You’ve now written more than twenty books under your own name. Do you think your writing has evolved over the years?

I like to think that the twenty-six-year-old who wrote Quite Ugly One Morning would be quite impressed by Black Widow, Places In The Darkness and The Way Of All Flesh. However, there is a part of the fifty-year-old me who is jealous of the younger man who was able to write an action comedy such as One Fine Day In The Middle Of The Night.

Can you tell us why you chose to set a crime novel on a space station?

I wanted to write a crime story that would explore aspects of what it is to be human in a way that would be impossible in a contemporary setting. The book deals with the ways that technology affects our humanity, and just as importantly the ways in which it does not. Optogenic mesh technology allowing the upload of non-native memories is a fun concept for crime fiction, but we are a long way from making it real.

Do you have any plans for more crime stories set in space?

I do intend to return to Ciudad De Cielo, the City In the Sky, as there are more stories to be told about Alice Blake and Nikki Freeman, but I have a few other projects ahead of that in the queue.

If you had a time machine, where would you travel in it and why?

The far future. Every writer, like every reader, primarily wants to know what happens next.

Is there a question you wished someone would ask but no-one has?

“I have a lifetime supply of Punk IPA I’d like to give you for free. Can you please sign here?”

What are your plans for the next few years?

I have a new stand-alone novel coming out next June, and a second Ambrose Parry novel following close on its heels.

Bloody Scotland established itself as the leading Scottish International Crime Writing Festival in 2012 with acclaimed writers Lin Anderson and Alex Gray at the helm, then joined by Craig Robertson and Gordon Brown. Based in Stirling, Bloody Scotland has brought hundreds of crime writers new and established to the stage with always enthusiastic attendees who make the festival every bit as much as the writers do.

Priding ourselves as the literary festival where you can let down your hair and enjoy a drink at the bar with your favourite crime writer, we strive to put on entertaining as well as informative events during a weekend in September, covering a range of criminal subjects from fictional forensics, psychological thrillers, tartan noir, cosy crime and many more. With an international focus at the heart of Bloody Scotland, we are always looking to bring in crime writing talent from outside of Scotland whom you may not have heard about. You might, however, knows us for our annual Scotland vs England football cup which always draws a crowd and inevitably ends in tears for someone…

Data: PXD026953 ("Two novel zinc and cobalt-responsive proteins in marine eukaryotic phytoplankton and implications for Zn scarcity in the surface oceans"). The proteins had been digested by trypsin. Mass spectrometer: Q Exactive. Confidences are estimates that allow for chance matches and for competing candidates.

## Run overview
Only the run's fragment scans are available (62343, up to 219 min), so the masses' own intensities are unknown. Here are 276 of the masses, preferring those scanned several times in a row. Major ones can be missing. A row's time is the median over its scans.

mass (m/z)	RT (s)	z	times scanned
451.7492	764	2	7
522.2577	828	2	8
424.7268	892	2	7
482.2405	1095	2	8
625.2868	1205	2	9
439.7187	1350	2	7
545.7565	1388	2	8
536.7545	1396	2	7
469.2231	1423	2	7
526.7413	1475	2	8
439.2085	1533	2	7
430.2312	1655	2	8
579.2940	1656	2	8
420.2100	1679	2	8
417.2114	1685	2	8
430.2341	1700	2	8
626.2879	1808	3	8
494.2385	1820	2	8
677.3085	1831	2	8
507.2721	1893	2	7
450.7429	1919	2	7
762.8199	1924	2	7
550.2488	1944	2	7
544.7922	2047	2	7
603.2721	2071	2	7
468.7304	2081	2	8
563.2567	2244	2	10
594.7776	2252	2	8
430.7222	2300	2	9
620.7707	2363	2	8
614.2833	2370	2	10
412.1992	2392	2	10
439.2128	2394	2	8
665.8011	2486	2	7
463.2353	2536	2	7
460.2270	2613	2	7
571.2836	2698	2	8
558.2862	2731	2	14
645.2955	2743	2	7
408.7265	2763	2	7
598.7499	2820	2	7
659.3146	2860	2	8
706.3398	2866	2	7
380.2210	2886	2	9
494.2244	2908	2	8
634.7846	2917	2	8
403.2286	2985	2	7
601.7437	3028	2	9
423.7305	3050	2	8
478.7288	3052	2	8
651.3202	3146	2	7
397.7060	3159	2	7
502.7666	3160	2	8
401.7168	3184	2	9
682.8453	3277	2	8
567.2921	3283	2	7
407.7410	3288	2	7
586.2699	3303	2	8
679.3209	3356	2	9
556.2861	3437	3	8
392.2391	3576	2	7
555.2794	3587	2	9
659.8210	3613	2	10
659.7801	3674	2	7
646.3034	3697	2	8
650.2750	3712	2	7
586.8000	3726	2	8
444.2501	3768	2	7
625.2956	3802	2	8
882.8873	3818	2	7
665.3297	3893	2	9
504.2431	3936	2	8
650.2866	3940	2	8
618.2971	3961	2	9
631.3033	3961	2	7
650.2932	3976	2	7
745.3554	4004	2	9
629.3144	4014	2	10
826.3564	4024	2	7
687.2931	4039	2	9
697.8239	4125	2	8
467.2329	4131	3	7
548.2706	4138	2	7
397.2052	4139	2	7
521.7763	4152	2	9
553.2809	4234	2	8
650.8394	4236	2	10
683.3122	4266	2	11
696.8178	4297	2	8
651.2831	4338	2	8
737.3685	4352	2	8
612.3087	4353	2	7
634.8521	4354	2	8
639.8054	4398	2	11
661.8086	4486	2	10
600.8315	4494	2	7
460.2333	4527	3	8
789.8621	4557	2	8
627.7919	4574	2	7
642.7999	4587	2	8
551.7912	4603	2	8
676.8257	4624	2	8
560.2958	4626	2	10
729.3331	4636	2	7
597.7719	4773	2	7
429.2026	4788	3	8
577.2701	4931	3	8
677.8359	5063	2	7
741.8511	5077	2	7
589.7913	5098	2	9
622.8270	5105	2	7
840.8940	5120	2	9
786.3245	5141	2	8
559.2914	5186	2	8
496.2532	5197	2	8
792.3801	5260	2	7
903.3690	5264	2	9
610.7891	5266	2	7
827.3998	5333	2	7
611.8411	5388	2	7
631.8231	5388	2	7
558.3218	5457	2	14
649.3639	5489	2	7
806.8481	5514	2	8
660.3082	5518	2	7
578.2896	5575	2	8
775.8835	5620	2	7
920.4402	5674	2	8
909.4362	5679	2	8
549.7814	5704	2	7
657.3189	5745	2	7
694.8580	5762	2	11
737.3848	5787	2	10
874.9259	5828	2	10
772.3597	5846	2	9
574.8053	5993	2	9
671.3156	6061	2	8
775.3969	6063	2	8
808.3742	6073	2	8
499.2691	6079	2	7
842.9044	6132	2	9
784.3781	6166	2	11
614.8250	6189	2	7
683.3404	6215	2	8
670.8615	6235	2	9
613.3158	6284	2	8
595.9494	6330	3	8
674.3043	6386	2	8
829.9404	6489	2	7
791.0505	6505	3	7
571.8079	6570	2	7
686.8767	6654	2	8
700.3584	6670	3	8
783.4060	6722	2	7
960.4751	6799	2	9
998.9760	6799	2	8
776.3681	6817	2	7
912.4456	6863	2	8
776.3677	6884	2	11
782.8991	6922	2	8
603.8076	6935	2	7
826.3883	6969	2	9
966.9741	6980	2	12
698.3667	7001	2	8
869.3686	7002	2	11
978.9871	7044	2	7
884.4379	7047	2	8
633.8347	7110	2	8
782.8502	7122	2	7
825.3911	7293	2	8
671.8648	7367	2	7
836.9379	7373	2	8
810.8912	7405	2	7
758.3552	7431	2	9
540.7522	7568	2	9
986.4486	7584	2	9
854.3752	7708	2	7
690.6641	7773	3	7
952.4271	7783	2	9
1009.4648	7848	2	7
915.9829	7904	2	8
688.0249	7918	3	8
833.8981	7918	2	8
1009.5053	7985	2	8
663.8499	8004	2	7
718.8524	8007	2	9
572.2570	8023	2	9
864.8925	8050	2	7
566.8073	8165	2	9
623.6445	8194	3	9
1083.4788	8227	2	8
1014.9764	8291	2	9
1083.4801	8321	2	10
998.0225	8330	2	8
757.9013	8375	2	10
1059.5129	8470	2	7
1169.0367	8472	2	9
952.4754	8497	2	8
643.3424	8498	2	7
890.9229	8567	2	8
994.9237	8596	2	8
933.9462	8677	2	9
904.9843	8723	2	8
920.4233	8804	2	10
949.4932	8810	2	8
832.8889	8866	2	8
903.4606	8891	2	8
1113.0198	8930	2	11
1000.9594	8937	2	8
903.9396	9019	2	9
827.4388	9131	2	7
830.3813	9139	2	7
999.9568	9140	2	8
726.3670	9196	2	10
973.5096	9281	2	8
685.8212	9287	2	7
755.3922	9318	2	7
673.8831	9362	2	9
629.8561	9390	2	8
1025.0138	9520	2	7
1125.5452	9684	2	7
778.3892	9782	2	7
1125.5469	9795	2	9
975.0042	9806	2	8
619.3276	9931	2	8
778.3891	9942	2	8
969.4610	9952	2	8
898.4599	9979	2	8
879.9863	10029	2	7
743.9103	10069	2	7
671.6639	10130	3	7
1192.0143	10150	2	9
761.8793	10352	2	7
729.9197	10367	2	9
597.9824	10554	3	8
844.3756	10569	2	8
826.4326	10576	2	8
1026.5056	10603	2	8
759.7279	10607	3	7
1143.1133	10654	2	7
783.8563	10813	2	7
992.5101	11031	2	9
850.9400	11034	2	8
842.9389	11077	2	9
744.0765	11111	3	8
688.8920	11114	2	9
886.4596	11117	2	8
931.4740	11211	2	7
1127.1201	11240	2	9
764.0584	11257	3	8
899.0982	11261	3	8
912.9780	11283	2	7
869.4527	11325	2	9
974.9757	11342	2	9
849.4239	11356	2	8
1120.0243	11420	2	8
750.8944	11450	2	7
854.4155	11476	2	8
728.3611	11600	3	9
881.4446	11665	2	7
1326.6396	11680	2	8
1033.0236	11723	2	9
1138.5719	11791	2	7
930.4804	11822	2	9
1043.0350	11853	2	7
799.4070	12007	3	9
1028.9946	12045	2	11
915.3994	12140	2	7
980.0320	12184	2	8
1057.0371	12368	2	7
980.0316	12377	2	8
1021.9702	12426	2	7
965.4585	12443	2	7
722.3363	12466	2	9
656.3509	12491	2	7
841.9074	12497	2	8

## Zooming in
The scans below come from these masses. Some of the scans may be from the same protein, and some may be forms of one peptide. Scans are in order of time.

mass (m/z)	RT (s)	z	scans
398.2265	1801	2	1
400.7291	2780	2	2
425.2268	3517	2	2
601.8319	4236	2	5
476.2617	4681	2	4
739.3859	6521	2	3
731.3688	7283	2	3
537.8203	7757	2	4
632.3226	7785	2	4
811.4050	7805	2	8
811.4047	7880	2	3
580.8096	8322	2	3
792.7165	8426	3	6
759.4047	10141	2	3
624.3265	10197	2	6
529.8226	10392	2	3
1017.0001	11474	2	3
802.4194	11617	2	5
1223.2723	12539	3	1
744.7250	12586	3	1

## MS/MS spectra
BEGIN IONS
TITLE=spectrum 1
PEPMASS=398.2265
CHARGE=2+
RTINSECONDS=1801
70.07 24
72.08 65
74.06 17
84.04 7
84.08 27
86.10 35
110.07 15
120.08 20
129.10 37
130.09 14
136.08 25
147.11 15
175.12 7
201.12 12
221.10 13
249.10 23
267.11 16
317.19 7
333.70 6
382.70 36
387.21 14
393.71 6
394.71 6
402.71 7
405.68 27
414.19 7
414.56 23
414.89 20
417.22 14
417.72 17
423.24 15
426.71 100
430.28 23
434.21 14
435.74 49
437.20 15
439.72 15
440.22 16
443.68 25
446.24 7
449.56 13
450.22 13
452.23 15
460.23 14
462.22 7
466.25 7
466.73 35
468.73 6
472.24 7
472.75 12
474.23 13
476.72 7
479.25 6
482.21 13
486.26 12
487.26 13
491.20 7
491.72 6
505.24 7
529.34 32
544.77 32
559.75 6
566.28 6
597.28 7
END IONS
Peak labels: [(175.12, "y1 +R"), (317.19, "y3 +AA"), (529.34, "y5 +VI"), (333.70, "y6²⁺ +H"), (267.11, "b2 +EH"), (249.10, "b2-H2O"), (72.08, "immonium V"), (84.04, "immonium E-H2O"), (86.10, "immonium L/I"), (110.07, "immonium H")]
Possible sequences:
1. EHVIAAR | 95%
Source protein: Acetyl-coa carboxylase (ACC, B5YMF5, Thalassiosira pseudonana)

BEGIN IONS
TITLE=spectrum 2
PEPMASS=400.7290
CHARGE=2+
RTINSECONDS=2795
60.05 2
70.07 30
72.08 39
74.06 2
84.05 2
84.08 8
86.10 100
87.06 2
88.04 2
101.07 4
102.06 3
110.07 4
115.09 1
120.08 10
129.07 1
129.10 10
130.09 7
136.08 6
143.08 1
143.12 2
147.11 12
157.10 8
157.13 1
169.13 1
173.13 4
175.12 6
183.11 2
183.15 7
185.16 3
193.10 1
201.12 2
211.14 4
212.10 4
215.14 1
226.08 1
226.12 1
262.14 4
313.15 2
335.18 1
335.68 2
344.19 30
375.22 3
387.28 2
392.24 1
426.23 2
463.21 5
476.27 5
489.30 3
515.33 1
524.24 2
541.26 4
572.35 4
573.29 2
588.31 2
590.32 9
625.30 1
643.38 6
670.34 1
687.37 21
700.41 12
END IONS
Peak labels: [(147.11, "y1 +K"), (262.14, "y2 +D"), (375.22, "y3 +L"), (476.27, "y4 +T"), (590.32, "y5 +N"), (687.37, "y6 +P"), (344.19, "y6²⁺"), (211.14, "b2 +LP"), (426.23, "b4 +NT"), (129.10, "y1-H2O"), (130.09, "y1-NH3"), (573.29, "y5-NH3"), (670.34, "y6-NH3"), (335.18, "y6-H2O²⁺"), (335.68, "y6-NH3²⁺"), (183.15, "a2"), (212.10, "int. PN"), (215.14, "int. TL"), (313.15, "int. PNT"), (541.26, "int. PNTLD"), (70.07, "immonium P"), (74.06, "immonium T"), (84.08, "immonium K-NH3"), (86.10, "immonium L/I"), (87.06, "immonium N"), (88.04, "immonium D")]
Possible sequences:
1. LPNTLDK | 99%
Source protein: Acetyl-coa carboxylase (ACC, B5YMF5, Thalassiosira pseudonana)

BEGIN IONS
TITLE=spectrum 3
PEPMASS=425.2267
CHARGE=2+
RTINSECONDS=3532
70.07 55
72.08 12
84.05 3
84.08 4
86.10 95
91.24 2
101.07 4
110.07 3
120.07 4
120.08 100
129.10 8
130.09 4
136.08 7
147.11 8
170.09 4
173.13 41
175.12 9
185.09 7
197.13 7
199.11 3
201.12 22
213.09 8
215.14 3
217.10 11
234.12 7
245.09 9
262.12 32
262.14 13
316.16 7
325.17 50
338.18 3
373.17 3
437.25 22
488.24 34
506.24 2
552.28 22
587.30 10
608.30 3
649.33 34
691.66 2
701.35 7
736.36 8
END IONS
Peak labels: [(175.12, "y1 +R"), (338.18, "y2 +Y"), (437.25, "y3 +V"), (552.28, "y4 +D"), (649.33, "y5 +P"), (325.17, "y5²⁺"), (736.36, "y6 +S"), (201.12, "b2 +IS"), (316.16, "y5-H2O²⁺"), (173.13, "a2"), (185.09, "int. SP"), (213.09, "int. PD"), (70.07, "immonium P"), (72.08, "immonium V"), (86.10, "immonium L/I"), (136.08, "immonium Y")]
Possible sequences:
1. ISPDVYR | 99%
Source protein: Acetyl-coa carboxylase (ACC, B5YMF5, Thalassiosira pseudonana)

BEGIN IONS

The Bloody Scotland Team 2018: Lin Anderson, Gordon Brown, Craig Robertson, Jenny Brown, Muriel Binnie, Catriona Reynolds, Bob McDevitt, Laura Jones, Abir Mukherjee, Fiona Brownlee & Tim Donald

 

#BlogTour #Q&A : Julie Newman, The Kindness of Strangers. @UrbaneBooks @Lovebooksgroup #KindnessofStrangers

Today I am delighted to bring you a Q&A with the author of this book, Julie Newman. My thanks therefore must go to the author for answering my questions and to Love Books Group for having me on this tour.


Blurb:  Secrets  and  lies  abound  in  Julie  Newman’s  breath-taking new novel.  When  Helen’s  chance  at  happiness  is  threatened  what lengths  will  she go  to  in  order  to  hide the truth?  Deceived  by her husband  and  desperate  for  a  ‘perfect’  family  life,  Helen  will do everything  she  can  to  get the  life she wants.   

Following  the  gripping and  controversial  Beware  the  Cuckoo, Julie Newman’s  new  novel  lifts  the  lid  on  family  secrets,  and  the dark past that haunts a seemingly happy household… 


Author Q&A : Julie Newman 

Tell us about yourself

I was born in East London but now life a rural life in North Essex. I am married with two children. I have been: a shop assistant, a carer, a saleswoman, a secretary, a driver, a painter and decorator, (yes, I really have), an invigilator and I have made umbrellas. I have had a small publishing business, but always wanted to be a writer. 

What made you start writing?

Reading made me start writing. The joy I got from reading was something I wished to share with others. 

Where do your ideas come from?

Anywhere and everywhere. A news item or a snippet of a conversation may spark an idea.

How do you manage to create such varied characters?

By observing people, the world is full of varied characters.

Any advice for aspiring authors?

Just do it. By that I mean write whenever and whatever you can. I have kept a diary since I was eight years old and I like to write poems. Also read, lots. 

When you aren’t writing, what would we find you doing?

If I am not doing something with my family, you will find me reading, listening to music, running or cycling. If I’m not doing any of these things I am probably at the theatre. 

What are you reading just now?

I have just finished The Trick to Time by Kit de Waal and plan to read The Lighthouse Keeper’s Daughter by Cherry Radford. I’m also reading Homo Deus – A Brief History of Tomorrow by Yuval Noah Harari. I always read a non-fiction title alongside a fiction one.

Any plans/ideas for the next book?

Yes, the next book is underway. All I can say at the moment is that it is a story set across two continents with a strong female protagonist.